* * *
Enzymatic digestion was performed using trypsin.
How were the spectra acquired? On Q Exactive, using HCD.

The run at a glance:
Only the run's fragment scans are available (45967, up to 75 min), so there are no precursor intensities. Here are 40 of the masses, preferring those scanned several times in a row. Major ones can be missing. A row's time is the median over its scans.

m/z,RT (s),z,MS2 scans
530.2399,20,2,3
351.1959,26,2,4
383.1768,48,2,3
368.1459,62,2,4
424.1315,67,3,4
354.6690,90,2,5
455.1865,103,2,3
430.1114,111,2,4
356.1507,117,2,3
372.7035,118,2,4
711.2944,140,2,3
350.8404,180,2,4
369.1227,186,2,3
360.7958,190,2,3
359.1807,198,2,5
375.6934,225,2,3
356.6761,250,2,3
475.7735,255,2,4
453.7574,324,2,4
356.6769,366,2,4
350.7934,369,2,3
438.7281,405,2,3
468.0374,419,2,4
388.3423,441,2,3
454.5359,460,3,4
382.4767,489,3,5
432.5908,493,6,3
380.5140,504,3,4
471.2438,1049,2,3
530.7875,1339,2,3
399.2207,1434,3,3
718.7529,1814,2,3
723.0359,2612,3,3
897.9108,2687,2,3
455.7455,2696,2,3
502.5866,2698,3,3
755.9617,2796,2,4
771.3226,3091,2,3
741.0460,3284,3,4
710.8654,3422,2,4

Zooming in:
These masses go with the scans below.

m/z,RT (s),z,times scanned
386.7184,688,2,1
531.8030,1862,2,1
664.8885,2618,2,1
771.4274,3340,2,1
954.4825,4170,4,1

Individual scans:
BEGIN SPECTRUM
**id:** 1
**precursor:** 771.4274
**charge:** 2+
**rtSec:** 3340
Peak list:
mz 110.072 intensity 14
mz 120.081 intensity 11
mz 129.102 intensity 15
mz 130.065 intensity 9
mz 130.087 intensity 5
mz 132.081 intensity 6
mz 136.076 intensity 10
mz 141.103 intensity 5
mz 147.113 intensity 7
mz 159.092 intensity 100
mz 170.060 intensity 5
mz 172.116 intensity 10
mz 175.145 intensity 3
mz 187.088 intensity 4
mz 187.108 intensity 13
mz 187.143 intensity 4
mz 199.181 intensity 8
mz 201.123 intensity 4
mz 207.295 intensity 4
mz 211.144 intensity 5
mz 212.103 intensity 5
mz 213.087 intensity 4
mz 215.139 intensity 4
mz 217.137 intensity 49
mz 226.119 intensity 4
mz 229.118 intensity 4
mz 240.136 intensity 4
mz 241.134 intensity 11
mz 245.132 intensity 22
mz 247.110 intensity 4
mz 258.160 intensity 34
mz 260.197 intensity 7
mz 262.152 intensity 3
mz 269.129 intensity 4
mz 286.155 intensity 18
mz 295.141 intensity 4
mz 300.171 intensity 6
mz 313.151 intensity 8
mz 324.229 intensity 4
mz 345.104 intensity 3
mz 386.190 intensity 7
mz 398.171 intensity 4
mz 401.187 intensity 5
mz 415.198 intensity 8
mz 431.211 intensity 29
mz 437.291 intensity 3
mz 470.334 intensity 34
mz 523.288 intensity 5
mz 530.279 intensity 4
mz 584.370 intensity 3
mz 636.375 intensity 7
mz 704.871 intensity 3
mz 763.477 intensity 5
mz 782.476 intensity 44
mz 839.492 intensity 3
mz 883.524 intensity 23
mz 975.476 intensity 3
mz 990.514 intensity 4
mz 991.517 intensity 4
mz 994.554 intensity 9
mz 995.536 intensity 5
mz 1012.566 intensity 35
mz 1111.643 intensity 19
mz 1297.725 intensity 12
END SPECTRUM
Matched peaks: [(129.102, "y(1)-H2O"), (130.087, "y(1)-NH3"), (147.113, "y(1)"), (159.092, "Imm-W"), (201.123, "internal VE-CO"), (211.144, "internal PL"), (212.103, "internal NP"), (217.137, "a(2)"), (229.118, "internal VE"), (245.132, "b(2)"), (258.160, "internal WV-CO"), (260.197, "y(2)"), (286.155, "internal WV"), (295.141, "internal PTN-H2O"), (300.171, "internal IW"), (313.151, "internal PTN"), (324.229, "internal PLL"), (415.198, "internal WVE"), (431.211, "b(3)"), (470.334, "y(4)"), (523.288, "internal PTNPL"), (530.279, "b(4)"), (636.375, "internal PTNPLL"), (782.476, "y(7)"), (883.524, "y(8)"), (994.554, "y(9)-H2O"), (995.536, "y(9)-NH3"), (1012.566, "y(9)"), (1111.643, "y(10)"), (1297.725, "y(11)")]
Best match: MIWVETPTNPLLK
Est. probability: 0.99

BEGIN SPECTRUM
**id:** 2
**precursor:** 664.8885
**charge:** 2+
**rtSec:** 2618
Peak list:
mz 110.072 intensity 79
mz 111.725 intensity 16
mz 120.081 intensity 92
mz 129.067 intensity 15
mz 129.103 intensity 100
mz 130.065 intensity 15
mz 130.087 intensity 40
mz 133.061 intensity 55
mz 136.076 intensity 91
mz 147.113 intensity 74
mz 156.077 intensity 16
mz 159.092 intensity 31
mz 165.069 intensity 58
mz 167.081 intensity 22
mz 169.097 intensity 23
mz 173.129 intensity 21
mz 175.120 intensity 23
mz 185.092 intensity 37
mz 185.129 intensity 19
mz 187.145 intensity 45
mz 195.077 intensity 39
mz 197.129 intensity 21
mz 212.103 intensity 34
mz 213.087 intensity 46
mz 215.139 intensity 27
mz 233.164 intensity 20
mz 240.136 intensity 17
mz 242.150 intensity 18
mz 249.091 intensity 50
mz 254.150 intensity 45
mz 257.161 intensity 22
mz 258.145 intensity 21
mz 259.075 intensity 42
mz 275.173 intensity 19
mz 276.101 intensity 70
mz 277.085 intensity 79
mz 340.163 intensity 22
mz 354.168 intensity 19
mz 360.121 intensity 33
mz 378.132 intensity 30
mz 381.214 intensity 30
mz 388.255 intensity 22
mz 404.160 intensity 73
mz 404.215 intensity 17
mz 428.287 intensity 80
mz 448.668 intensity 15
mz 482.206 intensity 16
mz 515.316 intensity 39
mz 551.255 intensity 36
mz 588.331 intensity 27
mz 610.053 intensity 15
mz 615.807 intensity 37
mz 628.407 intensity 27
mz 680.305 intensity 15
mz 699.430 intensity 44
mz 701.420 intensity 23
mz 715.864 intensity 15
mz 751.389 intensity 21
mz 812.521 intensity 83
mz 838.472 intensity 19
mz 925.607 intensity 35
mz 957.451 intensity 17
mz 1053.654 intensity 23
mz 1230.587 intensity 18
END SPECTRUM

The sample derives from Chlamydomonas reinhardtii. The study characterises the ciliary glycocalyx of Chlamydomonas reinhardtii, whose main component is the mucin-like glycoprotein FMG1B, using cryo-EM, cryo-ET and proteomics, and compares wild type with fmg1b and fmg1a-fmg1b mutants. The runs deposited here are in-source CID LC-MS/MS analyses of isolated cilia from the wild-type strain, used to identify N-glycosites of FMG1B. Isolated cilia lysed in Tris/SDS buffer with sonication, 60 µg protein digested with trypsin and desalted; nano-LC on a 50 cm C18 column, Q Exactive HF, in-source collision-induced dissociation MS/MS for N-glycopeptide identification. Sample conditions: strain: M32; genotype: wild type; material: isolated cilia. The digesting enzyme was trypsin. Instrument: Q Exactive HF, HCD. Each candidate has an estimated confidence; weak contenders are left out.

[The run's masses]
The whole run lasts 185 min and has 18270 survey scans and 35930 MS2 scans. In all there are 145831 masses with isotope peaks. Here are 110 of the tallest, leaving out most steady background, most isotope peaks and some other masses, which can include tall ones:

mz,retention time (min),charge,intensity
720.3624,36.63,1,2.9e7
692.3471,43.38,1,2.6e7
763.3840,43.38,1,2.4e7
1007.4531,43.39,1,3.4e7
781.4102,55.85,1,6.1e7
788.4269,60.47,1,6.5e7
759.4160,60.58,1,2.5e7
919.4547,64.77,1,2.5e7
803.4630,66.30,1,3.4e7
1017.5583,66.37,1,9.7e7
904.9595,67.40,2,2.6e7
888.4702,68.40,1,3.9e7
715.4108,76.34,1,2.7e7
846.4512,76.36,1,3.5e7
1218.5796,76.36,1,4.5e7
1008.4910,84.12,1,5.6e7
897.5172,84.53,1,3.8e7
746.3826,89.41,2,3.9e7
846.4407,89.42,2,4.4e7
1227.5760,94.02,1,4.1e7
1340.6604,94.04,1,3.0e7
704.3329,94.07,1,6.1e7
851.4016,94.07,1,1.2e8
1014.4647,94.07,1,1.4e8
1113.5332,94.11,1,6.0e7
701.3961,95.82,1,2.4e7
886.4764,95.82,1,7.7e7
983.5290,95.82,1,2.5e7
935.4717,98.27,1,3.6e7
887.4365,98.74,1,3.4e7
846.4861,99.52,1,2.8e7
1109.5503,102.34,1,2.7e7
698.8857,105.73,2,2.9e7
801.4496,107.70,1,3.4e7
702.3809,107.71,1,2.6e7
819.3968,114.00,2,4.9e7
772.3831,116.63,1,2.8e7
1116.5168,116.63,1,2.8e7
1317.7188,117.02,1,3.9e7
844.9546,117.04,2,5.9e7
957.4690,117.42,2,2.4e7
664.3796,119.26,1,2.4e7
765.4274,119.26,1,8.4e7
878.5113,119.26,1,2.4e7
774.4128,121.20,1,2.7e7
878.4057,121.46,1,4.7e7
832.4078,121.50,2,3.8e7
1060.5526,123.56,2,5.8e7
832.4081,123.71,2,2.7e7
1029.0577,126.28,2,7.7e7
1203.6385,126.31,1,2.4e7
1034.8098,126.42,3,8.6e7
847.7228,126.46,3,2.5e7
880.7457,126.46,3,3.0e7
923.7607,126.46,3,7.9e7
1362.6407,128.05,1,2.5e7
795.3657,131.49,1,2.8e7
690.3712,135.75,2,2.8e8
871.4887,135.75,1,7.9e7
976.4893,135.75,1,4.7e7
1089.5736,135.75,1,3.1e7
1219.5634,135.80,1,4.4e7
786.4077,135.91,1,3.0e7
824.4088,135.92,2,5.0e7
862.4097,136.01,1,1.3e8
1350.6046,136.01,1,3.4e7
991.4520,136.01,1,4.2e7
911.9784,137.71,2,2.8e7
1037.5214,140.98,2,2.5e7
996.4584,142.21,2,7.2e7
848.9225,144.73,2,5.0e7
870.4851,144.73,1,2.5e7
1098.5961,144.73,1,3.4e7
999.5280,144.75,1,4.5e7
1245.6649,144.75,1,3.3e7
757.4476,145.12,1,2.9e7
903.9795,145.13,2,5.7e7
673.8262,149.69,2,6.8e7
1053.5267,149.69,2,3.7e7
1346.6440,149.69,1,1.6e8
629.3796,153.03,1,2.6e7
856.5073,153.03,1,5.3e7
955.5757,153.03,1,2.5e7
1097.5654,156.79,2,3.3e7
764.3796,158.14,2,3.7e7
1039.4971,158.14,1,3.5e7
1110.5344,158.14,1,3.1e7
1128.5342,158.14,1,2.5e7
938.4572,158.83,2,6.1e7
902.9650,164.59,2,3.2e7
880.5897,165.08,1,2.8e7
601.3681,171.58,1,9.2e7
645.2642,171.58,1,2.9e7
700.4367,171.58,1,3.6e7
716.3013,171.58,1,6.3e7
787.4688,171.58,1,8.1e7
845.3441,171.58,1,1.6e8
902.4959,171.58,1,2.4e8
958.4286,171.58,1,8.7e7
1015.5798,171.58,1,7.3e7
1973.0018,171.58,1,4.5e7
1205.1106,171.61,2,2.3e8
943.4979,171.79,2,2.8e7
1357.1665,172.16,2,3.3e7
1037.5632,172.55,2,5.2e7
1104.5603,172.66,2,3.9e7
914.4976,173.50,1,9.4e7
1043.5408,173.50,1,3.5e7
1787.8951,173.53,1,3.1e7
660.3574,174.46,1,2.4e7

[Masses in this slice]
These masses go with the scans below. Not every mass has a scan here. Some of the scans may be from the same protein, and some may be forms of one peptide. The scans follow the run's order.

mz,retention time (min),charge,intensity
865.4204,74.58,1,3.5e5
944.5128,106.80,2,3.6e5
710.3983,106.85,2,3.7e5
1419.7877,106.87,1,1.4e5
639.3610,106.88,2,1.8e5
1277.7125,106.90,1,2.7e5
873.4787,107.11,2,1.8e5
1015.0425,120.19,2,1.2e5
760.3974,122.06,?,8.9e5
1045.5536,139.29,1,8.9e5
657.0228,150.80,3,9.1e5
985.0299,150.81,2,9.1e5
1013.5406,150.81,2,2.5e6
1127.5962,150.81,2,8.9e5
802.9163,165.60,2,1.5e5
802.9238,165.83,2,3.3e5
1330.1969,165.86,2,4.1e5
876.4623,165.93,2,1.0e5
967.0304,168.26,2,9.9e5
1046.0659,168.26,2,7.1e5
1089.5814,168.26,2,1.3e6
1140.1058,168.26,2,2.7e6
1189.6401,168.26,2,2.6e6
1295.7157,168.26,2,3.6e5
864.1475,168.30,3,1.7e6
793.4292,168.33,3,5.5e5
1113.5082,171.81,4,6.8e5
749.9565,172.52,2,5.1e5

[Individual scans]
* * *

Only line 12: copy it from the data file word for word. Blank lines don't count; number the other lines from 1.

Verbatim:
455.1865,103,2,3